The Society for Social Work and Research

2014 Annual Conference

January 15-19, 2014 I Grand Hyatt San Antonio I San Antonio, TX

Latinos and Banking in the United States: The Effect of Latino Heterogeneity, Country of Origin, and Acculturation On Bank Account Ownership

Saturday, January 18, 2014: 8:30 AM
Marriott Riverwalk, Alamo Ballroom Salon F, 2nd Floor Elevator Level BR (San Antonio, TX)
* noted as presenting author
Anthony Molieri, MSW, Masters Student, Washington University in Saint Louis, Saint Louis, MO
Purpose: Twenty percent of Latinos in the U.S. do not own bank accounts. People who do not own bank accounts have more difficulty saving money and building credit. They are also more likely to use alternative financial services (AFS) (payday lenders, check cashers, etc.), incurring large fees. For people in poverty the inability to save, as well as the fees that they pay to AFS can make it more difficult for them to make it out of poverty. To date little research has been done that looks at this relationship, especially in the context of Latino cultural heterogeneity. This study used the capability approach from Amartya Sen, as well as ideas put forth by researchers such as Douglas Massey and others who have studied the varying outcomes for immigrant populations based on their different points of origin, to answer the question: Amongst Latinos does acculturation and country of origin affect banking status?
Methods: Data from the Current Population Survey’s January 2009 survey, along with a supplemental questionnaire on bank use were used. In order to understand differences between countries based on their country of origin, Latin American countries were organized based on their Human Development Index (HDI) scores. Groups were created for the U.S., Mexico, countries with moderate-HDI scores, and countries with low-HDI scores. Univariate, bivariate, and logistic regression analysis were conducted to determine the relationship between owning a bank account, the development level of different Latin American countries, key acculturation variables (U.S. citizenship, and speaking Spanish at home), and relevant control variables.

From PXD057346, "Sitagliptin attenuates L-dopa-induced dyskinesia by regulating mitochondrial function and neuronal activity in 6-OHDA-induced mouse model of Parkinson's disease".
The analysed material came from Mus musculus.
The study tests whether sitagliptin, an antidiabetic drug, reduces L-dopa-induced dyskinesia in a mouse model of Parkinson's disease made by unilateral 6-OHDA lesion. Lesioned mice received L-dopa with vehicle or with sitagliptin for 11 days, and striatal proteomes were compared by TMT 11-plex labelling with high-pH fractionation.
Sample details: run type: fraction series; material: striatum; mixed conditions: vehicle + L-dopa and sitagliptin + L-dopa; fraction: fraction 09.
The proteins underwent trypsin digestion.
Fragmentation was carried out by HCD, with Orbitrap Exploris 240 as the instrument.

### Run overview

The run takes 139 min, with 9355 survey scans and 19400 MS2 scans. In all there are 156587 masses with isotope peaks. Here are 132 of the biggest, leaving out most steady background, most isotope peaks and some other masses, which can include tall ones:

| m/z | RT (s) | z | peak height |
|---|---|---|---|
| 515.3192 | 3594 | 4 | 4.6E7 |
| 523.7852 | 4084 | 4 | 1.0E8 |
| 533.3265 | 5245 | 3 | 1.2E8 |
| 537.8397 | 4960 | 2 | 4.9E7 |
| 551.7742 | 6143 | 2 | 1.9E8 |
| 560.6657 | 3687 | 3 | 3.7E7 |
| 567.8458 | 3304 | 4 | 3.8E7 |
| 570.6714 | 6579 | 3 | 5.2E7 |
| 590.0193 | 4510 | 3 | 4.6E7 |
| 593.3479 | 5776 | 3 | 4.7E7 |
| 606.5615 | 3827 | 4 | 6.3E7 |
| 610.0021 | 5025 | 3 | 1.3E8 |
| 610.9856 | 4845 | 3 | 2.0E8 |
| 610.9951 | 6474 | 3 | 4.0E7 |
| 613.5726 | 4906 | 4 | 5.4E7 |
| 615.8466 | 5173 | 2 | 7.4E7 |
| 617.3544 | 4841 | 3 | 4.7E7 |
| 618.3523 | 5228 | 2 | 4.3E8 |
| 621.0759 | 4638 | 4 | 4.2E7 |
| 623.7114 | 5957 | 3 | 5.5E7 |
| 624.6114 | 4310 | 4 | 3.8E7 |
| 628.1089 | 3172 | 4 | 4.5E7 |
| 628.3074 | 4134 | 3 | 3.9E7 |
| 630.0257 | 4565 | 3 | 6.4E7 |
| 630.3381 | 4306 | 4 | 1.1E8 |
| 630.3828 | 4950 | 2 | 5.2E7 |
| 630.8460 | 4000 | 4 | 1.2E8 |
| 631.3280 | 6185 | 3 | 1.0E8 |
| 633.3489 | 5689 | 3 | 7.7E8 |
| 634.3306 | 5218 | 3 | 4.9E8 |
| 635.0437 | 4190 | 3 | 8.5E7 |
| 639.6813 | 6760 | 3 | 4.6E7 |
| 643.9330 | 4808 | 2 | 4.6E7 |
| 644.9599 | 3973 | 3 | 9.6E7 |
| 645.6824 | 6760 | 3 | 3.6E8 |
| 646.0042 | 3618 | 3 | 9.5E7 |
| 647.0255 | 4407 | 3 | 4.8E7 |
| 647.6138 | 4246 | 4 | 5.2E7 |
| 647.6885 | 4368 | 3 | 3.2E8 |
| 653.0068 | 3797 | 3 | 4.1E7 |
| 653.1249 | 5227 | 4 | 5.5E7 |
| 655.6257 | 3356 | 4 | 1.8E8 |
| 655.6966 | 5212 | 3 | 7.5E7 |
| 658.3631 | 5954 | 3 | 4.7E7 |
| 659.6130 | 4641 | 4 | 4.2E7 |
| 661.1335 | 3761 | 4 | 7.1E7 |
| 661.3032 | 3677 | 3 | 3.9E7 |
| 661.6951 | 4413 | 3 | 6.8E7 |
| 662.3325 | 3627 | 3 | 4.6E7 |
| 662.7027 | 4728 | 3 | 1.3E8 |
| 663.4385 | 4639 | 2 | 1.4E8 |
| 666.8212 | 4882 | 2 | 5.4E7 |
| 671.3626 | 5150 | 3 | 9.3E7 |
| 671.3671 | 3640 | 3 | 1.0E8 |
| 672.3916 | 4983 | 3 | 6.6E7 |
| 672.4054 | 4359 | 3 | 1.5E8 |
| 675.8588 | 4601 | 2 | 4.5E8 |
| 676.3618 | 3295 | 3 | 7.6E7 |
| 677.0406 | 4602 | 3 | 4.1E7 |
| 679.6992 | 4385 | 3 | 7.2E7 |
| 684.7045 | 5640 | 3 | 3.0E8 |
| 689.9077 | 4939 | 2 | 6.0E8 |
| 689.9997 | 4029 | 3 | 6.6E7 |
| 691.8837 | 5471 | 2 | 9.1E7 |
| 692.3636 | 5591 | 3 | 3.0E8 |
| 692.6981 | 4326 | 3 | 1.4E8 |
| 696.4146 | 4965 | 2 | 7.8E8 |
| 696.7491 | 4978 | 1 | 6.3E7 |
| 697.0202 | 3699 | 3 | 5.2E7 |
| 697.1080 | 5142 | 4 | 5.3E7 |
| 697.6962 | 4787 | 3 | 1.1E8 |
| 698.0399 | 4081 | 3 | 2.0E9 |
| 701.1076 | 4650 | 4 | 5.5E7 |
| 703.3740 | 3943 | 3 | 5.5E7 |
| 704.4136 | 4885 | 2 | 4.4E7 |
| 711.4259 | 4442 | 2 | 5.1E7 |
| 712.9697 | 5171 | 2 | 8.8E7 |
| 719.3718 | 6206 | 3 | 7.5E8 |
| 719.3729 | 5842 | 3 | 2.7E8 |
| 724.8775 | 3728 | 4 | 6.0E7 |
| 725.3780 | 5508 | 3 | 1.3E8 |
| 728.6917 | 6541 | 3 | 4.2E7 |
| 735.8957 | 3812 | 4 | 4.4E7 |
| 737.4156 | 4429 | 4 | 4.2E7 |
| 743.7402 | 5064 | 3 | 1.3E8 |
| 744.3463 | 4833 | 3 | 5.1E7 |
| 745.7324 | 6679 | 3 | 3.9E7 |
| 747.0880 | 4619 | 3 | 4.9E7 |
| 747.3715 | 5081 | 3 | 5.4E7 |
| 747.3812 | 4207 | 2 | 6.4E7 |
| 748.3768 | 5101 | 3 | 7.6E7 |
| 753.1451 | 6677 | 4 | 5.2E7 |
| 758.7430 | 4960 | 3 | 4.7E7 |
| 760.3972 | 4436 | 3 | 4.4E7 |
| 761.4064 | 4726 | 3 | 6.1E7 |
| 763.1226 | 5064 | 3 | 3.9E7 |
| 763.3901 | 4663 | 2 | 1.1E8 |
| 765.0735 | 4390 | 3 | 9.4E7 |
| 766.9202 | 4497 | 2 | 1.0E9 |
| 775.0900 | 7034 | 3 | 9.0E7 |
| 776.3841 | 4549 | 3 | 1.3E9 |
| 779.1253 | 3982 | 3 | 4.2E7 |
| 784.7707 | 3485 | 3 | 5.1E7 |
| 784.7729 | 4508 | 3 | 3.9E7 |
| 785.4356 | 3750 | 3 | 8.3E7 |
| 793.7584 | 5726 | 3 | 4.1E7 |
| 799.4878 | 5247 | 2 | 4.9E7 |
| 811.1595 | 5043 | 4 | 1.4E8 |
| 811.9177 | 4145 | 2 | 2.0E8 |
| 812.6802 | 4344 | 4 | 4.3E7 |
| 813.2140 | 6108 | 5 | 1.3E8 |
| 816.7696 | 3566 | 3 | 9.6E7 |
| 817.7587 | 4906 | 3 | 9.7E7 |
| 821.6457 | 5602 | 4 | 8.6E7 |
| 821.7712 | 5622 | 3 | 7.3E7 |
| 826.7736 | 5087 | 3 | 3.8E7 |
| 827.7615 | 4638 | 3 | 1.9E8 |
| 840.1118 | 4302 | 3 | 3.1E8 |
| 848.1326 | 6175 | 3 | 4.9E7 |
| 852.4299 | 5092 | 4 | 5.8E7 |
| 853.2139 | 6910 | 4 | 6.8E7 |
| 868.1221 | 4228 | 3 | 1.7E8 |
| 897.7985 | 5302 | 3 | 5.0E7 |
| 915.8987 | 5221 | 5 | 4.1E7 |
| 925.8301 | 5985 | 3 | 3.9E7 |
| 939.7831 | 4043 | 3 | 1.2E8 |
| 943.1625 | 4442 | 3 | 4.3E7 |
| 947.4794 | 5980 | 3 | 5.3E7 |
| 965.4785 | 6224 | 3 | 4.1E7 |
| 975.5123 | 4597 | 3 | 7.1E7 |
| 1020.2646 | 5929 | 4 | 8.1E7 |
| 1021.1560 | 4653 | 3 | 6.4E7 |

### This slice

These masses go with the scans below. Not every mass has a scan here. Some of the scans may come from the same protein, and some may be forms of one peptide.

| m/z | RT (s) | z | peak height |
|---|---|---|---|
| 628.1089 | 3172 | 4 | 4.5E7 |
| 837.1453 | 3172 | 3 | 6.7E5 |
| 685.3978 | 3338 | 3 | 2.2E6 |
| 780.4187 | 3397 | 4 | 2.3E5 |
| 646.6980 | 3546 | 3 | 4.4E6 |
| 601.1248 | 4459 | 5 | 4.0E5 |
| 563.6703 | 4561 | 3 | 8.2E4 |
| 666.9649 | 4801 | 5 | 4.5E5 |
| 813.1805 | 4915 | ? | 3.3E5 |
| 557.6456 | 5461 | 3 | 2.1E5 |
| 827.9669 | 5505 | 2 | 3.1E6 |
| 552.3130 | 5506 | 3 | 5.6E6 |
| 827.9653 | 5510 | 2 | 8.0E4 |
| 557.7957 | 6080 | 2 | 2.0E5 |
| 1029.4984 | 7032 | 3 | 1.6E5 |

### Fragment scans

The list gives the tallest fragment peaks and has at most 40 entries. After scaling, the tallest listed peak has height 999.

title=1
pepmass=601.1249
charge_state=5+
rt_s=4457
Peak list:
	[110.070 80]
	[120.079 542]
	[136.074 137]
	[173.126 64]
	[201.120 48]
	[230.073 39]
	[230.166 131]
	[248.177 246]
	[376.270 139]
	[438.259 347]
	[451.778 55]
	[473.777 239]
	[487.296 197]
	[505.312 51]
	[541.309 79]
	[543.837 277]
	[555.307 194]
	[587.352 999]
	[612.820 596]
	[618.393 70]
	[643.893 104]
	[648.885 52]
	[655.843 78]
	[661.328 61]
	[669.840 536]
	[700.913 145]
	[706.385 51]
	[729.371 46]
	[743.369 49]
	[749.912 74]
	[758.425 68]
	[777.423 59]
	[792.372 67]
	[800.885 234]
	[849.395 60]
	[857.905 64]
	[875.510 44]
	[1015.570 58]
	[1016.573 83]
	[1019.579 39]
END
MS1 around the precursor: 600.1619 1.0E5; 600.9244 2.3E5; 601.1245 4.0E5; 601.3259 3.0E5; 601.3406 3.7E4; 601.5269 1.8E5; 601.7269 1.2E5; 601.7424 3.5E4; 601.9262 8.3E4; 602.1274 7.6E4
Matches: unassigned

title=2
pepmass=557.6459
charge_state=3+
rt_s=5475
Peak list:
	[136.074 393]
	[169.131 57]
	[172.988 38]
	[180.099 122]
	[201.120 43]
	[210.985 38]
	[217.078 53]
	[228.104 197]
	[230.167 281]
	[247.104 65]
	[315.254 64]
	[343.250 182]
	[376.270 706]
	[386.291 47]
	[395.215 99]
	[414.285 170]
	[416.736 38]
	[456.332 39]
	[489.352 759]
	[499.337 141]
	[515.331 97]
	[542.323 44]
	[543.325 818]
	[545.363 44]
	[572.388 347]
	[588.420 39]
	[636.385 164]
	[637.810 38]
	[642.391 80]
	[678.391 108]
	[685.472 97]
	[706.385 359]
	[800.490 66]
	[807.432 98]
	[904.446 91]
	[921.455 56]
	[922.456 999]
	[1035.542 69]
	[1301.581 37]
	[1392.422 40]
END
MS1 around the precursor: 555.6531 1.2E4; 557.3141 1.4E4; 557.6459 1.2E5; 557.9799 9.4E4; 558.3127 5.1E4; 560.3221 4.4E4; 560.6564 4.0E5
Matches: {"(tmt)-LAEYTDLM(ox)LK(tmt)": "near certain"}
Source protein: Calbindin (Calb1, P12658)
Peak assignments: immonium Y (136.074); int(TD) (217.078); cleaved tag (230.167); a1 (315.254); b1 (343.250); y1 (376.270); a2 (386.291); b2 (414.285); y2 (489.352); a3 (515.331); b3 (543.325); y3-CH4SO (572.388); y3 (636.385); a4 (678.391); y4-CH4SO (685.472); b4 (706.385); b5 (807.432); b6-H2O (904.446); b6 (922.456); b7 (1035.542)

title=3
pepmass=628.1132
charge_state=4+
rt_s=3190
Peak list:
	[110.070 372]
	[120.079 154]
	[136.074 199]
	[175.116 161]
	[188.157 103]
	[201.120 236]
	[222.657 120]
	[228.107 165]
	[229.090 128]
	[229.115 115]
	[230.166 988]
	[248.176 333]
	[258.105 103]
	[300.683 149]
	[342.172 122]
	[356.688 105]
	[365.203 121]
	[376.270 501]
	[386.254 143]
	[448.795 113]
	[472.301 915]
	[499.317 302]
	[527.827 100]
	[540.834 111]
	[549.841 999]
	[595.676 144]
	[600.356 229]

Results: The overall model was statistically significant (χ2 (20) = 1415.07, p<.001) with citizenship status predicting 77% greater odds of owning a bank account, and speaking only Spanish at home predicting 53% lower odds of owning a bank account. Interestingly, Latinos from moderately developed countries had 85% greater odds of owning a bank account, compared to Latinos born in the U.S. Further analysis documented that people from moderate-HDI countries were different from all other groups in certain control variables.
Implications: Results of the acculturation variables were consistent with the capability approach with regard to the positive effect that acculturation can have on bank use. On its face, the 85% greater odds of owning a bank account for Latinos from moderate-HDI countries would seem to disagree with the capability approach, however it may point to the isolation that some U.S. born Latinos face. The reason for why U.S. Latinos have such poor outcomes is unclear and merits further research. Differences amongst the HDI groups supports the argument put forth by Massey and others, that Latinos are not homogeneous, and that current survey methodology fails to gather sufficient data to explain these differences. Conclusions advocate for increased research, and better sampling methodology, by researches who are interested in outcomes for Latino subgroups. The findings also have implications for financial educators interested in helping increase financial literacy and access for Latinos, with recommendations that encourage culturally competent outreach strategies.